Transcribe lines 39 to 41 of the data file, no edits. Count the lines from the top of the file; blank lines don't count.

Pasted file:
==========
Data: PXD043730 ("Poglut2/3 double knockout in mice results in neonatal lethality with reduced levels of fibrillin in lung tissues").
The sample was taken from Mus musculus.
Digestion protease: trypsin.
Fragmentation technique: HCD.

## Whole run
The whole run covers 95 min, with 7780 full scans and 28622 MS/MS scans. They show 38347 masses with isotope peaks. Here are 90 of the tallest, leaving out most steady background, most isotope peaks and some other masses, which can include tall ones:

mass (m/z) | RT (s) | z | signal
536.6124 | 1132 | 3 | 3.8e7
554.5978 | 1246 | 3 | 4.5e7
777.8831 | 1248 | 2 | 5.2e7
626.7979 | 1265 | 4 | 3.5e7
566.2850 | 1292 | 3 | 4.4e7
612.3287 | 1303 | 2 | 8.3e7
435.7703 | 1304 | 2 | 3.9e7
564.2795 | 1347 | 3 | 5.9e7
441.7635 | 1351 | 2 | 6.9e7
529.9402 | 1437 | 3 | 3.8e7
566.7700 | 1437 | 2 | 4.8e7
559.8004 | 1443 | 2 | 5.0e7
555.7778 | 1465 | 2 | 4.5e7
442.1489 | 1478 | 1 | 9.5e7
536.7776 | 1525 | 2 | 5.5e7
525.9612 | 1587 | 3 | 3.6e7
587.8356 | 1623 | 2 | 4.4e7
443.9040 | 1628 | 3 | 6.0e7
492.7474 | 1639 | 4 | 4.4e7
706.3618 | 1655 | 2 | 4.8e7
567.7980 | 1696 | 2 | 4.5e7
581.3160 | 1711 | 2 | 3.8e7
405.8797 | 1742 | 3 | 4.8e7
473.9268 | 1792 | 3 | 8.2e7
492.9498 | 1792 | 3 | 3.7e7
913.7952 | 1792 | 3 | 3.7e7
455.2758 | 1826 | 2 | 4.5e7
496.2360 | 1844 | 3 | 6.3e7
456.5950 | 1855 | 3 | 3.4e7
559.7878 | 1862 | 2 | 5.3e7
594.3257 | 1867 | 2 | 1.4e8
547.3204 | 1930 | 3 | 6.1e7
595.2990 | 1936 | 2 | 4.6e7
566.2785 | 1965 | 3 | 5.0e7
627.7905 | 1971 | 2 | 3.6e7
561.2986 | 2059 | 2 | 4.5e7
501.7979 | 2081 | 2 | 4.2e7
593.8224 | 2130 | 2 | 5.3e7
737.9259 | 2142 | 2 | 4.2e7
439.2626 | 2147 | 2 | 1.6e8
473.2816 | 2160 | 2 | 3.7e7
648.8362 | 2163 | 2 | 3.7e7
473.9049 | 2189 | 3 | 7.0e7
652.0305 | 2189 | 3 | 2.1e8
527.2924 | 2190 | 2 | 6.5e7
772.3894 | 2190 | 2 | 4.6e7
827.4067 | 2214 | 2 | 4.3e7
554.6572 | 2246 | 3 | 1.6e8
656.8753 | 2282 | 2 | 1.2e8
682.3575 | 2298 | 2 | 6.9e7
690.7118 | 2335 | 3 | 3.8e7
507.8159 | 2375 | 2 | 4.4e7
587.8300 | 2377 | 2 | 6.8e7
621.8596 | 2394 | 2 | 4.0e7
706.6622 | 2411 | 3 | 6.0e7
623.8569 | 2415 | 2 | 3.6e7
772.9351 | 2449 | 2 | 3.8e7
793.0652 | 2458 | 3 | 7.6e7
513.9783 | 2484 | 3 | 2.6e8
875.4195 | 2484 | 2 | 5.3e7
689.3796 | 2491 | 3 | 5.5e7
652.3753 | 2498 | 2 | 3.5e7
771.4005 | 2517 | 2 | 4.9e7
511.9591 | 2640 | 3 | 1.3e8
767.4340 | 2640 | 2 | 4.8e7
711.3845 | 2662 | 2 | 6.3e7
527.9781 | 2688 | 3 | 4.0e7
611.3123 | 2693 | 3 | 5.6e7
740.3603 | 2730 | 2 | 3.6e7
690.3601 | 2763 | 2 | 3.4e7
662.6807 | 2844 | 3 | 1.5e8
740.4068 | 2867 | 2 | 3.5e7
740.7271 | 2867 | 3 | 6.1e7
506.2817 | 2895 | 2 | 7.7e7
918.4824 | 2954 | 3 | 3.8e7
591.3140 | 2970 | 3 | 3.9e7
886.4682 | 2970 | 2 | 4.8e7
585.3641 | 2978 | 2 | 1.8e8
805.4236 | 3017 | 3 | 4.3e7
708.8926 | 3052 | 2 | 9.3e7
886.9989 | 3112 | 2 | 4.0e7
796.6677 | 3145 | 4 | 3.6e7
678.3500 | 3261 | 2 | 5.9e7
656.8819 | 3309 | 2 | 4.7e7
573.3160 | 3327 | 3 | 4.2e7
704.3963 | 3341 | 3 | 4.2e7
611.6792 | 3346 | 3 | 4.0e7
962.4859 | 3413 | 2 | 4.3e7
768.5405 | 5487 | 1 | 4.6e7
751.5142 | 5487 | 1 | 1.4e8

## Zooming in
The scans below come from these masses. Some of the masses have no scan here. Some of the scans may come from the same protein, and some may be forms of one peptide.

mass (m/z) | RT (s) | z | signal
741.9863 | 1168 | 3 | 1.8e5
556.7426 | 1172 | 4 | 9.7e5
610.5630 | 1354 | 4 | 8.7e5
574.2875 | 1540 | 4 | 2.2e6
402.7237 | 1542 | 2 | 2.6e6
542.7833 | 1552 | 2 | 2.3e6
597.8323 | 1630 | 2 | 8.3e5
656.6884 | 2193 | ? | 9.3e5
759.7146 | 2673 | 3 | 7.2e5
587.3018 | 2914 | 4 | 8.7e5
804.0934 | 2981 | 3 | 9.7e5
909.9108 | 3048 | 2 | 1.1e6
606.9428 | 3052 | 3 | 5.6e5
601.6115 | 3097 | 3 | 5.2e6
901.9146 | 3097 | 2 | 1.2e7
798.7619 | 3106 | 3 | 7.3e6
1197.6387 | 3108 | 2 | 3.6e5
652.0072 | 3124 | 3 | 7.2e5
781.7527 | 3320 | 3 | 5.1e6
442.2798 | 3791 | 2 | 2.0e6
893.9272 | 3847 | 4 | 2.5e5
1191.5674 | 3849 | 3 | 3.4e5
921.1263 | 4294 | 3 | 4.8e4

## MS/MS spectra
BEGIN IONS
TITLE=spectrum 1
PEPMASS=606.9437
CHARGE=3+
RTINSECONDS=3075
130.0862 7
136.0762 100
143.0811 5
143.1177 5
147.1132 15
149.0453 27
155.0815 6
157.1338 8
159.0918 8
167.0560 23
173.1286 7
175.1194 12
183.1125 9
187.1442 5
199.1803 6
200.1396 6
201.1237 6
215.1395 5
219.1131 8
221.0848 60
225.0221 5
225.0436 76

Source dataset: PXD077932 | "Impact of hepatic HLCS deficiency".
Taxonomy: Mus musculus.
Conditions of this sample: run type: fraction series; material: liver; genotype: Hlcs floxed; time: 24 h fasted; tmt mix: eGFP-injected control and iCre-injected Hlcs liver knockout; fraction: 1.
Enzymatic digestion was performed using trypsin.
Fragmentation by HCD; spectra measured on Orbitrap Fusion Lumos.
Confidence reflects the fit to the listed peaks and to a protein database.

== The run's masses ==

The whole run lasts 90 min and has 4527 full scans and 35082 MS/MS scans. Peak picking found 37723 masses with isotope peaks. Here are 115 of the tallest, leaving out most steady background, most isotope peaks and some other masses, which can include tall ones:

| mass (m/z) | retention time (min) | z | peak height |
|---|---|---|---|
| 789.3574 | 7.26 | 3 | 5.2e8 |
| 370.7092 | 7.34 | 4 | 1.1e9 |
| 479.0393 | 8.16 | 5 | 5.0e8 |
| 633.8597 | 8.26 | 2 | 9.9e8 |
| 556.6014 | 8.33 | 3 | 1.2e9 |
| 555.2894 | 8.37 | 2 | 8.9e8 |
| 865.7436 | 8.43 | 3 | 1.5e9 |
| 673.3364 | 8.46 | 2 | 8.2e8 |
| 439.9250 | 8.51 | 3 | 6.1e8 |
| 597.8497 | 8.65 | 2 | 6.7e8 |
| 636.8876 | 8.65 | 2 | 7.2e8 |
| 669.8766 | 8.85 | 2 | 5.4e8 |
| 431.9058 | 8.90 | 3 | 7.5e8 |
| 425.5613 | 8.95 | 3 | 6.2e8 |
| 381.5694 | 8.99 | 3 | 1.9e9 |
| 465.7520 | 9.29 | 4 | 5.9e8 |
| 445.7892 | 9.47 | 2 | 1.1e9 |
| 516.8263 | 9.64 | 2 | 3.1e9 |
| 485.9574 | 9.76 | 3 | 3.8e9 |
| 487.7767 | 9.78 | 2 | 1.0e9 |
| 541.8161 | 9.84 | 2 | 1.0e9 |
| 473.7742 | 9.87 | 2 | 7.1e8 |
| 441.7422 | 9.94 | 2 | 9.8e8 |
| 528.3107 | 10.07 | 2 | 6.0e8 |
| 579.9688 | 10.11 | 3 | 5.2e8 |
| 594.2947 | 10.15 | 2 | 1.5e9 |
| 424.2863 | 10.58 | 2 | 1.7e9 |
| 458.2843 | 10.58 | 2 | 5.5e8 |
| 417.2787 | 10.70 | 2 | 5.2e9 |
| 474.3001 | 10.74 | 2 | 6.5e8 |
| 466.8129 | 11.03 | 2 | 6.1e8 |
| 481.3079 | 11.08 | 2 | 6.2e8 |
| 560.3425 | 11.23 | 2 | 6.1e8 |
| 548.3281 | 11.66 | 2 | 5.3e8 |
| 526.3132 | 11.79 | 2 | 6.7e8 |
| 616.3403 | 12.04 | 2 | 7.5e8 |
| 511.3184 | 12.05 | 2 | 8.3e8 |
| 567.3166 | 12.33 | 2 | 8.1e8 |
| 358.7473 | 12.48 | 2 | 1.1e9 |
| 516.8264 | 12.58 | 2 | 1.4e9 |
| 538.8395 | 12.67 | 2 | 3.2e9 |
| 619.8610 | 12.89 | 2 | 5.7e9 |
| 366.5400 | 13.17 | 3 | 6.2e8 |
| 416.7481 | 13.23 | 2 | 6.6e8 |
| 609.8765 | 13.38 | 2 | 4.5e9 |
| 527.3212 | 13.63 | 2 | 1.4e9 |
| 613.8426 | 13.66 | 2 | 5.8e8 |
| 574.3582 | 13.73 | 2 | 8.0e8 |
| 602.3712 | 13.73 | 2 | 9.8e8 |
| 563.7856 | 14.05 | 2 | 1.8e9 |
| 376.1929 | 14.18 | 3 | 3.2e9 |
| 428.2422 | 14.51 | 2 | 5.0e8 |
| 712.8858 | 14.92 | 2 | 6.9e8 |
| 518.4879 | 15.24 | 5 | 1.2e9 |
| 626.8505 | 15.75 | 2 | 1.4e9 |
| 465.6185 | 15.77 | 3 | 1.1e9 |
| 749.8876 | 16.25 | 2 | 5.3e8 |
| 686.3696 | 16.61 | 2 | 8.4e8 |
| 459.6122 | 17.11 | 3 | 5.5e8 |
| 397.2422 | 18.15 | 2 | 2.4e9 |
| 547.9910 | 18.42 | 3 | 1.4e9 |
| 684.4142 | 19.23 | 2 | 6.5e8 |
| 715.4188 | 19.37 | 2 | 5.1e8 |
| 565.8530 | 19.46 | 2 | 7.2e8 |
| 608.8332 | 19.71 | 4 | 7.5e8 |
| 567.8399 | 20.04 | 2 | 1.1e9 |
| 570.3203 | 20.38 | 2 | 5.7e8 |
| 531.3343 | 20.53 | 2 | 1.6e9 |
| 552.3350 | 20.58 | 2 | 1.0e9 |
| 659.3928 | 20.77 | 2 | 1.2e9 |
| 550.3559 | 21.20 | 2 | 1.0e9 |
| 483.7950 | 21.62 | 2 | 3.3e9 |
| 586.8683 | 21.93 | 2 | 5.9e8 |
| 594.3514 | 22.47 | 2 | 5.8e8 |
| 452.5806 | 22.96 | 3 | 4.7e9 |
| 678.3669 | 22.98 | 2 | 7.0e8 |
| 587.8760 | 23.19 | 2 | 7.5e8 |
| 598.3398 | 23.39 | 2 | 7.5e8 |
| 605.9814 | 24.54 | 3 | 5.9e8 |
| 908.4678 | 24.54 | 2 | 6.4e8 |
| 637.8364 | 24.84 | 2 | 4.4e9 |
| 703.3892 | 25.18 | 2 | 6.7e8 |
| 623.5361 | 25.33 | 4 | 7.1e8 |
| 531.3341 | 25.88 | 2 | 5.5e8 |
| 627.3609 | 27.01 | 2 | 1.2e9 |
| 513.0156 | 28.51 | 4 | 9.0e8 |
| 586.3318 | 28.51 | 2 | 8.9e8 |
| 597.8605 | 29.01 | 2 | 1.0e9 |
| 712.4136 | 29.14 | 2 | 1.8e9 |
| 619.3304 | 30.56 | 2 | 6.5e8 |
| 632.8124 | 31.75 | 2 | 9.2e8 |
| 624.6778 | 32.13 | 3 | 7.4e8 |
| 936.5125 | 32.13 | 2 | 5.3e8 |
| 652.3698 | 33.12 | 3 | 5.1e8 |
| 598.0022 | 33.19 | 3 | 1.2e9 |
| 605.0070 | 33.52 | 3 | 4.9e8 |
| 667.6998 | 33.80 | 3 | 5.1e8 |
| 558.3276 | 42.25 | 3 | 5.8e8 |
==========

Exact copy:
547.3204 | 1930 | 3 | 6.1e7
595.2990 | 1936 | 2 | 4.6e7
566.2785 | 1965 | 3 | 5.0e7